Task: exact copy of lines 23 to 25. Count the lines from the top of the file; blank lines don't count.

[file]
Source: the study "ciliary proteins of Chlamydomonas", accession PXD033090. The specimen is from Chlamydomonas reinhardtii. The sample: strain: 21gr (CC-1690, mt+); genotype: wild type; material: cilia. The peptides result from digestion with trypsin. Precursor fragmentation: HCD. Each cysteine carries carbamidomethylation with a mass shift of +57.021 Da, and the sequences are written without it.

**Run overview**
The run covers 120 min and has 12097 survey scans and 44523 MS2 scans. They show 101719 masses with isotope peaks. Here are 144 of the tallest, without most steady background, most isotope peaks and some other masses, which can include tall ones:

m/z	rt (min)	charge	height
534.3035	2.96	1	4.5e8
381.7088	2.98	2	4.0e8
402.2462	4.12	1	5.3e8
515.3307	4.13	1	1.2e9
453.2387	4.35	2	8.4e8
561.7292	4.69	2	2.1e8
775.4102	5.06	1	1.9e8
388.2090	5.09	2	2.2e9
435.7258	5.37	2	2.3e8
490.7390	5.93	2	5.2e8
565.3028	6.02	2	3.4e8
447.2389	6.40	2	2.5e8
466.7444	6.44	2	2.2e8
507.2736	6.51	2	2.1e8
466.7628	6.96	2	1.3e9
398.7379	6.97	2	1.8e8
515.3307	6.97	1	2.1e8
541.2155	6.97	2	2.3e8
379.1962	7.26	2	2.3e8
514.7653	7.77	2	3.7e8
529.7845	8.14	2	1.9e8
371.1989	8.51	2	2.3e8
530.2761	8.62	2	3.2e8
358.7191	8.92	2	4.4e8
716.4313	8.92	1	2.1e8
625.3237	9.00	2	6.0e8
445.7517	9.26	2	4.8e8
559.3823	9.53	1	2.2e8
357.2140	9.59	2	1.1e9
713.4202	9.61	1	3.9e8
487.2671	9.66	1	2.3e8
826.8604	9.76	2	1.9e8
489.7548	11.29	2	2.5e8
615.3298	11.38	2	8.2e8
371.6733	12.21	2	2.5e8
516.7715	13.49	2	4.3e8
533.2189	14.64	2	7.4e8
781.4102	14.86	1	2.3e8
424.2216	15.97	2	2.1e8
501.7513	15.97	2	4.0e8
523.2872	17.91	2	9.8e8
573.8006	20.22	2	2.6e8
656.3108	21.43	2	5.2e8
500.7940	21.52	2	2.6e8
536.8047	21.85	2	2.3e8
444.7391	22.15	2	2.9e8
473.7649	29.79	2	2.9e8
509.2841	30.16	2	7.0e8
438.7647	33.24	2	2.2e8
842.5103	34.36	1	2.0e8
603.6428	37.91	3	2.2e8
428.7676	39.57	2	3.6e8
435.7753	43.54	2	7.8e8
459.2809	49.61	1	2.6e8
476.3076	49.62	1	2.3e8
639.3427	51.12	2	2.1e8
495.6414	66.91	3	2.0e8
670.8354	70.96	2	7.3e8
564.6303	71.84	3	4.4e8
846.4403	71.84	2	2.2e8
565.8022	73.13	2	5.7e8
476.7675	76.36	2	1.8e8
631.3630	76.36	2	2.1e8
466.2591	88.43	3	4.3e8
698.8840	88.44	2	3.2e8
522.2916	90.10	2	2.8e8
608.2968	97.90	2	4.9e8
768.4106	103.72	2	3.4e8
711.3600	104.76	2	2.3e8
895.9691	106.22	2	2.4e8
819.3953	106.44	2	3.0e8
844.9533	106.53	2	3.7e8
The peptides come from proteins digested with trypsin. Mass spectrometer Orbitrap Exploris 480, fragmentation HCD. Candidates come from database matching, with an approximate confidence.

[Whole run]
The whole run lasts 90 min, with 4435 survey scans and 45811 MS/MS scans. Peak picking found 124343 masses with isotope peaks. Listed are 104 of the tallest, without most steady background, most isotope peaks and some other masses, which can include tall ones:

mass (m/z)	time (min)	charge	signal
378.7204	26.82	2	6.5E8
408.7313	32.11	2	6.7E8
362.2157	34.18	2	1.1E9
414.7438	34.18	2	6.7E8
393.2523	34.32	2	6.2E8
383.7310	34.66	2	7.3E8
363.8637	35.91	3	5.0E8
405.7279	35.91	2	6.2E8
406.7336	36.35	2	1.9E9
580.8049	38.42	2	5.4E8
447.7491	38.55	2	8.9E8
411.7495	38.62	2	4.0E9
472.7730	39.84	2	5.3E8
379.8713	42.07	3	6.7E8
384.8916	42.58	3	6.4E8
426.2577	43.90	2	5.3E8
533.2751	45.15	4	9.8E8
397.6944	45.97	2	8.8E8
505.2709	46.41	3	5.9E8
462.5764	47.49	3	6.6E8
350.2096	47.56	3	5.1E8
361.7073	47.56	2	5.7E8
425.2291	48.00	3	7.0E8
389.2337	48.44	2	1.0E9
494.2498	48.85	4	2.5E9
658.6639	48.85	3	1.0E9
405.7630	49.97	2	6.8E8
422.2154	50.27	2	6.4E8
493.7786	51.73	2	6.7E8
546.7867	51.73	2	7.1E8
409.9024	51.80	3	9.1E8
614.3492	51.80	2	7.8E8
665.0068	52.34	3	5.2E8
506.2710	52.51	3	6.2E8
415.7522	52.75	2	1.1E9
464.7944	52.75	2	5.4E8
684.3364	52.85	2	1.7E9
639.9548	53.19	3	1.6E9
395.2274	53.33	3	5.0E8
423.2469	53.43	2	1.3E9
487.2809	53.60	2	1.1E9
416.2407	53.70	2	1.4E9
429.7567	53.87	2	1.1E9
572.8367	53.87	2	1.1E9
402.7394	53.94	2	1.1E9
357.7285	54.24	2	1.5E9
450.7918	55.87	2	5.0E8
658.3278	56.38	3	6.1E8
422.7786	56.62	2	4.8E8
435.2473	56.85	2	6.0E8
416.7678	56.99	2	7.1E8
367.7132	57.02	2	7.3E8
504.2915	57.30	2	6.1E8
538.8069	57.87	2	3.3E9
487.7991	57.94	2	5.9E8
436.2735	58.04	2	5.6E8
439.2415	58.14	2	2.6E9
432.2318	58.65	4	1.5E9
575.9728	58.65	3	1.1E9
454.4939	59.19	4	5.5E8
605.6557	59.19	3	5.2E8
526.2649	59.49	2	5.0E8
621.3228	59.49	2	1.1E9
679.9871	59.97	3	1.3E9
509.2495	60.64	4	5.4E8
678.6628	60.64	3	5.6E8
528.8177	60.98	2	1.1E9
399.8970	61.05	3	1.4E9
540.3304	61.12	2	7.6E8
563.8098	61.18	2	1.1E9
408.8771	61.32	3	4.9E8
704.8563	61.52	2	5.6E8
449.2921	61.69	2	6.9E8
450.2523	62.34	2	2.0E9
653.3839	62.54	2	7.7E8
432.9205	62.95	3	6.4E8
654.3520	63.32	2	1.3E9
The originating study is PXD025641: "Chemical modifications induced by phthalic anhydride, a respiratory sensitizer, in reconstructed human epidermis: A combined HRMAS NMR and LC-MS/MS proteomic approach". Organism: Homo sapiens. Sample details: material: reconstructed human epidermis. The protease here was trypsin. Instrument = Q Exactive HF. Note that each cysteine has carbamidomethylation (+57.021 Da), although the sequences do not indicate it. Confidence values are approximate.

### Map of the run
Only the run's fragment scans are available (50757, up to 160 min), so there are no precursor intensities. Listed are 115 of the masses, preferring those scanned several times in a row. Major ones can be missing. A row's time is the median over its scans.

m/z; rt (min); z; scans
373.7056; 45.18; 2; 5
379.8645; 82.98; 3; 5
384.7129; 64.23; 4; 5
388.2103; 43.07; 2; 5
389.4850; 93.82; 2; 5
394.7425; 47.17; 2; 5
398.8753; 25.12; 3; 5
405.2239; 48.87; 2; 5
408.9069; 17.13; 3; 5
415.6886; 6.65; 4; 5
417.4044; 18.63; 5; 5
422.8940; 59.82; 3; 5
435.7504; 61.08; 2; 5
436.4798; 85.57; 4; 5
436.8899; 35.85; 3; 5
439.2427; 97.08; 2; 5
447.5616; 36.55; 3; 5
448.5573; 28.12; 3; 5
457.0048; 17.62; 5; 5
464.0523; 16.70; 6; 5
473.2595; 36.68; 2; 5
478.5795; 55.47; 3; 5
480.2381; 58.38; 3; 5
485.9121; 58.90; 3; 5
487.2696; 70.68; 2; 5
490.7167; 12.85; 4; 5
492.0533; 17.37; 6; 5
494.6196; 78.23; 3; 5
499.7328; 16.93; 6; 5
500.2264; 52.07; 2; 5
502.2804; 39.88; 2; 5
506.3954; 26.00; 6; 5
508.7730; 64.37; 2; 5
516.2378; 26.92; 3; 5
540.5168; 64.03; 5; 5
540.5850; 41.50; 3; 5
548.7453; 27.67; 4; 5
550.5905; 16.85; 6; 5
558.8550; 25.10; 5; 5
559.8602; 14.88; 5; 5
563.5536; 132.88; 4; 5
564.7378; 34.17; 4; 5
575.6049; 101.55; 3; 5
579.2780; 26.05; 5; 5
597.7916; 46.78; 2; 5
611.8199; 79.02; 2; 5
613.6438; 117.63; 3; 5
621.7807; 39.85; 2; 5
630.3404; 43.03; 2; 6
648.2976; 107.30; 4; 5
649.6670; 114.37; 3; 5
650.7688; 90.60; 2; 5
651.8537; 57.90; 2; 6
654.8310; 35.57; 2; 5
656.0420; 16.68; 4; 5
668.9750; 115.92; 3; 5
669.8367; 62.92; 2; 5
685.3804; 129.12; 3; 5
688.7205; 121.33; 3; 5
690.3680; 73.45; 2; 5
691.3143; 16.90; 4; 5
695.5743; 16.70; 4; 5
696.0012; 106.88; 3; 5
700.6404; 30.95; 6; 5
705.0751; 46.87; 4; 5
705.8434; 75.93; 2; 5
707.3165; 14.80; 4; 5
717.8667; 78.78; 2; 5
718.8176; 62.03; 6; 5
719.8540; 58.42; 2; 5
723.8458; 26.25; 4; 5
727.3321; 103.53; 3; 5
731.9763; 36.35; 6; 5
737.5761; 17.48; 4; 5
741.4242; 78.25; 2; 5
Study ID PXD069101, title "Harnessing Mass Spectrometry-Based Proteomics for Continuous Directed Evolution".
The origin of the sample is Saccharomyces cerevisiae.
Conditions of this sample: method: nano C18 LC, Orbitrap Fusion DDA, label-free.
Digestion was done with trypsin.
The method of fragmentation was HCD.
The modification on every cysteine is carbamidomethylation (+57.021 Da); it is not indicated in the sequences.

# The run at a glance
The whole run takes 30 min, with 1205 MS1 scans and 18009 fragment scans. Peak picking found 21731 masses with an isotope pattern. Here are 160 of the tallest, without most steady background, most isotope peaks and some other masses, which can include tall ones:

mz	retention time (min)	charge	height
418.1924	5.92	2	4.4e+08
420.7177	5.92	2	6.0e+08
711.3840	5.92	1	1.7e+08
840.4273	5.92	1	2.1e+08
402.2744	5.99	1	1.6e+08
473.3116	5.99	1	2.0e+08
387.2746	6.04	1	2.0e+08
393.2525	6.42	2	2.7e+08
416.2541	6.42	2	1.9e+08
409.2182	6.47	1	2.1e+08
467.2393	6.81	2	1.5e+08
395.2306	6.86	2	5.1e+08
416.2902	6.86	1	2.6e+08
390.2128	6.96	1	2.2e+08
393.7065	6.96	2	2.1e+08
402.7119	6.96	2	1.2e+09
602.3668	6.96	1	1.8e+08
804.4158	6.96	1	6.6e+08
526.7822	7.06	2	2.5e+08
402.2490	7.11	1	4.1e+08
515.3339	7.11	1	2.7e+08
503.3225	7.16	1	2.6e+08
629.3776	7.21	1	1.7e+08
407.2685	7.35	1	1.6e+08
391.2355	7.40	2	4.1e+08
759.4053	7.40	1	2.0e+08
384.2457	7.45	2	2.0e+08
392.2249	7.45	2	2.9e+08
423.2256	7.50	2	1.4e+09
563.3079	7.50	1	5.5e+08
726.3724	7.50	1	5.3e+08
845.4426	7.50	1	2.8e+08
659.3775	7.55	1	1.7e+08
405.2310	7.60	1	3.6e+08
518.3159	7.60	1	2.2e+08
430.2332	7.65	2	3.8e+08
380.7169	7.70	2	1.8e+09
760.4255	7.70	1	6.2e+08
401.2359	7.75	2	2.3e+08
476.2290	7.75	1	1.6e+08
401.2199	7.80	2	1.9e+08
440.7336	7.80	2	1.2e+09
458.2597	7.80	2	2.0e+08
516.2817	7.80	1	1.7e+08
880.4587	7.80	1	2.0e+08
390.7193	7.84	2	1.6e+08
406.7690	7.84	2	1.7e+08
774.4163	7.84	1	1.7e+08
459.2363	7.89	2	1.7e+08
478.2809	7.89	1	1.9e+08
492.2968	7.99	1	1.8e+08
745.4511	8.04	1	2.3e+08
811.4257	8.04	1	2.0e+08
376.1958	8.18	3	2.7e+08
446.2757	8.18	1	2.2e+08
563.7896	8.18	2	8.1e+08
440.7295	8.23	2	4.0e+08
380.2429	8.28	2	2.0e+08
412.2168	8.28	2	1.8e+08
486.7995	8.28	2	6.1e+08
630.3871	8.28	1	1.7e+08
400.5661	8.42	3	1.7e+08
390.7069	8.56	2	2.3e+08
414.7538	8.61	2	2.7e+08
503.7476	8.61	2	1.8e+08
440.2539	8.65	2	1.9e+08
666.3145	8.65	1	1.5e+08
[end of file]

379.1962	7.26	2	2.3e8
514.7653	7.77	2	3.7e8
529.7845	8.14	2	1.9e8